Rate hike sooner? Later? This year? Next year?

FOMC Dot Plot 3-18-15

A recent article in Bloomberg noted that “Bond Traders Uncover Secret to Rates That Fed Doesn’t Get.”

Everybody always wants to know when rates are going to move. Over my career, I could’t begin to guess how many times I have heard a variation on that question. Certainly there are trends and seasons to movements in interest rates, but there are just too many variables to be able to forecast rates with precision. In Congressional testimony, even Alan Greenspan tried to to explain the difficulty to members of the House Committee on Financial Services,

I think forecasting markets is very difficult, I would argue at the end of the day, probably with rare exceptions, almost impossible. But what you can do is measure the risks. And the risks essentially are different from somebody who is 30 years old and is saving for retirement or one who is 55. And I think those types of judgments are crucial and important for appropriate investment policies for retirement, and I don’t think you can generalize very far down the road. (Alan Greenspan, speaking as Chairman of the Federal Reserve, April 30, 2003.)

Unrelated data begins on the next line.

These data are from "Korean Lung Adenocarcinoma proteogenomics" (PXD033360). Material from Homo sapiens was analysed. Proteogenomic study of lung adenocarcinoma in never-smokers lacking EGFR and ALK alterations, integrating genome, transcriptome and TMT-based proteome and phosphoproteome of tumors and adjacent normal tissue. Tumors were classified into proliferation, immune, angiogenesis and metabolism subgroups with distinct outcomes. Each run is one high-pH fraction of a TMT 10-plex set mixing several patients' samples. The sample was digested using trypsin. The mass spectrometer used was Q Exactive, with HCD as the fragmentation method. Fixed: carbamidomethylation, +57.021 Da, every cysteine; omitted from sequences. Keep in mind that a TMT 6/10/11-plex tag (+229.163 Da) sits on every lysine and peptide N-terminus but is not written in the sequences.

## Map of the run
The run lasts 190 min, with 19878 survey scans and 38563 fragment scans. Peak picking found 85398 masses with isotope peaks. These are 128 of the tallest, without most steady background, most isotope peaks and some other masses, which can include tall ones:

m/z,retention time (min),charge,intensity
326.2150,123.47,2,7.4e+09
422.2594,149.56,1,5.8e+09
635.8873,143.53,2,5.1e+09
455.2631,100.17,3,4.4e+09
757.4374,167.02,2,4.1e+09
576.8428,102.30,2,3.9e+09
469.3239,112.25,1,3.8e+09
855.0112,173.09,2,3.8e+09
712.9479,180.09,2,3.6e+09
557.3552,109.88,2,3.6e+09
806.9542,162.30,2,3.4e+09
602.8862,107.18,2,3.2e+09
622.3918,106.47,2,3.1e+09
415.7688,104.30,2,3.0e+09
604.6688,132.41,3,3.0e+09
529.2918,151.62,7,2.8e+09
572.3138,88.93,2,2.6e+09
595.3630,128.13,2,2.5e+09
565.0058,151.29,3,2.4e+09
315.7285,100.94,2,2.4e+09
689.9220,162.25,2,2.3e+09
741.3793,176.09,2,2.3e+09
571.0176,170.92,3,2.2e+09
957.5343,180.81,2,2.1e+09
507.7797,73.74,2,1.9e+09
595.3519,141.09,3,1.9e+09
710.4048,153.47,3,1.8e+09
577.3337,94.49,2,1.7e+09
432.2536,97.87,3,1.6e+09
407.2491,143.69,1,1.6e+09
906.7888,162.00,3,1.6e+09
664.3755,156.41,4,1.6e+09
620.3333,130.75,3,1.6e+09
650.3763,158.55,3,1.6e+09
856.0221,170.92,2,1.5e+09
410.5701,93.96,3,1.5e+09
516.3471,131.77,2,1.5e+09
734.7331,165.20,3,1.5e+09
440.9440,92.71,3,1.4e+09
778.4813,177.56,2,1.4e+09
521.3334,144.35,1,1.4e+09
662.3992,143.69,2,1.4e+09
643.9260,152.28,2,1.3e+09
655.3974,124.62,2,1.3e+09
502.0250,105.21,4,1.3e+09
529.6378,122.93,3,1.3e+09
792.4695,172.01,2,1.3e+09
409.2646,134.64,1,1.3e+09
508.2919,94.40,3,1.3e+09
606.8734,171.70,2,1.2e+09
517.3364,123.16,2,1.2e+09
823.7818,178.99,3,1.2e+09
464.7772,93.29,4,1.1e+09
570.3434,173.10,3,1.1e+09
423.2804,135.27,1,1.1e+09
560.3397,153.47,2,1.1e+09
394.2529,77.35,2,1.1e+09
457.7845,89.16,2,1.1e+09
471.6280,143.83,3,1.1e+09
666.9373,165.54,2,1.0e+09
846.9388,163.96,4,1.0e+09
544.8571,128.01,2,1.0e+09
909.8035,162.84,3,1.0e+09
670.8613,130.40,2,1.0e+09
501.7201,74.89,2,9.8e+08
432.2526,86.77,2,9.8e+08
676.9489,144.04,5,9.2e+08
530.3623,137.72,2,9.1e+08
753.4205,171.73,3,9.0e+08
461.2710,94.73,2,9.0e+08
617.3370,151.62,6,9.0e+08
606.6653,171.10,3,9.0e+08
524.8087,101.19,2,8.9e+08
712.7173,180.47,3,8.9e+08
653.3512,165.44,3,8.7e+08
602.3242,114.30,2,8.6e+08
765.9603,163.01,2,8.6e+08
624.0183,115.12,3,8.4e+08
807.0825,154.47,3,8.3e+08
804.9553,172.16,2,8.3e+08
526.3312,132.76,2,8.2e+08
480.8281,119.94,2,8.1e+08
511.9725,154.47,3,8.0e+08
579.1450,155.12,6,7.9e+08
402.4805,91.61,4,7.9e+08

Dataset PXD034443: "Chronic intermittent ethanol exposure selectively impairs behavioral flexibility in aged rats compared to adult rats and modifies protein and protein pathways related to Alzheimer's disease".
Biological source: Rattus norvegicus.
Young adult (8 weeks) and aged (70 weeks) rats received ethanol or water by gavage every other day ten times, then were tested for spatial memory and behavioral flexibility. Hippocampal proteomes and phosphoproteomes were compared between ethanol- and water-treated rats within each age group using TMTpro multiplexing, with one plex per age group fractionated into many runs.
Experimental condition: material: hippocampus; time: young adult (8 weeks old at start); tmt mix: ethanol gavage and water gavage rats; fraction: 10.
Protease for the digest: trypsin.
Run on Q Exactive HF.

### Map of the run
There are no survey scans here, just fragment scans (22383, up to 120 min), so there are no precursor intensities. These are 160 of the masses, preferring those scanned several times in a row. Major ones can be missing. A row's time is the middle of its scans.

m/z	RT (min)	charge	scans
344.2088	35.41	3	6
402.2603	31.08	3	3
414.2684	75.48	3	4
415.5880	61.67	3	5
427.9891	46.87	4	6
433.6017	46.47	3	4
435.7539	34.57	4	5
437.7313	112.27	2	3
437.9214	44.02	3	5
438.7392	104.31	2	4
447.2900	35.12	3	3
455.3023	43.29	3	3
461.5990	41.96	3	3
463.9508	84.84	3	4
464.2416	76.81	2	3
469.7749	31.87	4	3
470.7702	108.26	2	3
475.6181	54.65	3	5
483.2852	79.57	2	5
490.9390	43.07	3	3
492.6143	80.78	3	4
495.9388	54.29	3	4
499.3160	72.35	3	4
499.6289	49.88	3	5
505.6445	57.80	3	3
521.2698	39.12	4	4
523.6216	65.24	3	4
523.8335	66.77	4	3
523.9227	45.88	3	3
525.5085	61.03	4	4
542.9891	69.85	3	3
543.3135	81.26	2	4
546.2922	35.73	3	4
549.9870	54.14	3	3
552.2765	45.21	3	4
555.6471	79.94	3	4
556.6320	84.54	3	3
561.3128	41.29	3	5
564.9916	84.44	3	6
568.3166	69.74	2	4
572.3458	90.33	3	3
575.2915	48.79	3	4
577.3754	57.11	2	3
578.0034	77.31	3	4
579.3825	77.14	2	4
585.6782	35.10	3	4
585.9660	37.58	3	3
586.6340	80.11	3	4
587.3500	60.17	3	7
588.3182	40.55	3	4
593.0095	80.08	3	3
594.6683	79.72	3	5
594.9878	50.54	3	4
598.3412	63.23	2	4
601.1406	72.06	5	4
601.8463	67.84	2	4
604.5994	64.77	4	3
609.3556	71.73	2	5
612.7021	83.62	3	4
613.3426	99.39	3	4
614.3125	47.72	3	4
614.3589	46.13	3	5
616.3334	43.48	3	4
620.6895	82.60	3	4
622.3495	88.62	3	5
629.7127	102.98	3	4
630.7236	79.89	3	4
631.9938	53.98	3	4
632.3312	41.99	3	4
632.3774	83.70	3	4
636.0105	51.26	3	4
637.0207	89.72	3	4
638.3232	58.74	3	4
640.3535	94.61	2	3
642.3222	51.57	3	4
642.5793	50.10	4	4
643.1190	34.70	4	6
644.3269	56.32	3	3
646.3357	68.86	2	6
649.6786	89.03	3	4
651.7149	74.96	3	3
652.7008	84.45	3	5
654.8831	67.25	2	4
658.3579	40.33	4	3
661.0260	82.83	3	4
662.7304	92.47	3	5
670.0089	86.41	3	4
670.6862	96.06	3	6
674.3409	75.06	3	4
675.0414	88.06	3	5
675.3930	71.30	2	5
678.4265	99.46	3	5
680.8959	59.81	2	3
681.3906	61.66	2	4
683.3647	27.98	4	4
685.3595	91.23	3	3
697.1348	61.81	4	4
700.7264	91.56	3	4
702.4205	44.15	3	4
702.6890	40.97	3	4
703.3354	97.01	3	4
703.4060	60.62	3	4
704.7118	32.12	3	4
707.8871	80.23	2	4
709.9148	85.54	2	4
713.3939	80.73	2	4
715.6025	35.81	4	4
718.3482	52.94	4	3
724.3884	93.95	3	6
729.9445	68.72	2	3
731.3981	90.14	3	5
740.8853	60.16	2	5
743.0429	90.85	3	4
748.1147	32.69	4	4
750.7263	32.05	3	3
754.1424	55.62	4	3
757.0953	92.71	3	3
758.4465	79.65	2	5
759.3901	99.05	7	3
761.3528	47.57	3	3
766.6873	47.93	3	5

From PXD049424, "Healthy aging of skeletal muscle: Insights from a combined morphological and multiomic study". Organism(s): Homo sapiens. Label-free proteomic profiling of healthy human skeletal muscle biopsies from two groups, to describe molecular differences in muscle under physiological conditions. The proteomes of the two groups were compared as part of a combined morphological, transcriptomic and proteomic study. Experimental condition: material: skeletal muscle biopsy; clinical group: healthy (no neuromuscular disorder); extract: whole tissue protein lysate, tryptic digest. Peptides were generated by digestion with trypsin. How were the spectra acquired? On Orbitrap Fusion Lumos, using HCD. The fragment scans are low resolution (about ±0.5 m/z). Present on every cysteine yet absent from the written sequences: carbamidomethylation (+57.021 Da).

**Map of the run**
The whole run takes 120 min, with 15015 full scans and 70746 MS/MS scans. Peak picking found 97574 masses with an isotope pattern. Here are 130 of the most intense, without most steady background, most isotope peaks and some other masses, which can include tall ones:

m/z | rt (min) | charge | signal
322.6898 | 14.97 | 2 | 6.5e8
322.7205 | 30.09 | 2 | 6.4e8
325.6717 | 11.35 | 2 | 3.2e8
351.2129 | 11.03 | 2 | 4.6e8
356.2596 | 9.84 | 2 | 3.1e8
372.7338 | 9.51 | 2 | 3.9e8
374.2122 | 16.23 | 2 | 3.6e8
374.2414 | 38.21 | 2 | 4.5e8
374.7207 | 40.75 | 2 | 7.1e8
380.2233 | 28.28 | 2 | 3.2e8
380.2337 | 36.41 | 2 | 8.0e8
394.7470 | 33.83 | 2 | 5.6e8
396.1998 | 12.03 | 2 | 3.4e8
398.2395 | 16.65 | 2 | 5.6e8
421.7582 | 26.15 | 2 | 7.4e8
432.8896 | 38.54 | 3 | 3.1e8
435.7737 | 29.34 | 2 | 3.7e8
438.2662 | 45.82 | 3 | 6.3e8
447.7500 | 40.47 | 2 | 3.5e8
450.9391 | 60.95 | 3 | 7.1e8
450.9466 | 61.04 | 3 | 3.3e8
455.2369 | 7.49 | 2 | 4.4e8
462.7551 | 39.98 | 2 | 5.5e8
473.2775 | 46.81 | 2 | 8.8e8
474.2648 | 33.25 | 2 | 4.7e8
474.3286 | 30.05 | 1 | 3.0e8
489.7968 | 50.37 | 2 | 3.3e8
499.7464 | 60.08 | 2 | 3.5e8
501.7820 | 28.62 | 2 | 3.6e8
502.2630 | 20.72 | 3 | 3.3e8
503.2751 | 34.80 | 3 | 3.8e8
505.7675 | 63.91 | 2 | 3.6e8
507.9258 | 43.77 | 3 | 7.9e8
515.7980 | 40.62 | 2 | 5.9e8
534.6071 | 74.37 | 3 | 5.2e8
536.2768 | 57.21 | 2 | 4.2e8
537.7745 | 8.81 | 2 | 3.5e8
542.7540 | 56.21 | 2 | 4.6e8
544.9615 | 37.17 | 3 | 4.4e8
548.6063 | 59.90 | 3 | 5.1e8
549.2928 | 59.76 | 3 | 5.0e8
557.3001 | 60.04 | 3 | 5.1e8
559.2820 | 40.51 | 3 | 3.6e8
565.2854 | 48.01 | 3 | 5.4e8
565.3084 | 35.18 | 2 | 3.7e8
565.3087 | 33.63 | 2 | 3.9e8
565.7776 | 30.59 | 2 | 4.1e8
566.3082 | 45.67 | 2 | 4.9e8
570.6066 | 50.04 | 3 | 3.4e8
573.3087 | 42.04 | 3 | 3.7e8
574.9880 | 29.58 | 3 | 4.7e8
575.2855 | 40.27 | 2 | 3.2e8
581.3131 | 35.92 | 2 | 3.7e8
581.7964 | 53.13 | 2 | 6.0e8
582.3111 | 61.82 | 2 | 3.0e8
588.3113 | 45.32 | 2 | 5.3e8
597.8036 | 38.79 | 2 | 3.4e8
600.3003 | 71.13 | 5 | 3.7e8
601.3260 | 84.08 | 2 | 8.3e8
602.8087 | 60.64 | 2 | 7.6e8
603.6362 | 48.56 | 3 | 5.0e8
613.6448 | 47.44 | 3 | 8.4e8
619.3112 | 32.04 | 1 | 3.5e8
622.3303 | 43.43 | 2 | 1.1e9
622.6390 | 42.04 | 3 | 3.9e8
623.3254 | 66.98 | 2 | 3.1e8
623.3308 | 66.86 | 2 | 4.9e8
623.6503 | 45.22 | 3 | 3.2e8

Even recently, details from the March meeting of the FOMC reveal the differences in opinions among the voting members about where Fed Funds rates will be in the near future. (See chart, above.)

There are so many variables at work, forecasting rates with precision is not realistic. Yet waiting for higher rates remains very popular. However, by underallocating to bonds, investors may unwittingly be taking on more risk by missing out on the diversification benefits of holding bonds with their stocks. We believe it is unwise to try to time interest rates, and suggest instead to mitigate the risks of a rising rate environment by adjusting within fixed income (which specific investments you own), rather than shifting your asset allocation. For investors, use your investment policy to determine your asset allocation. Your market view should affect which investments you select–not whether or not you remain invested.  Click here to read more about timing rates.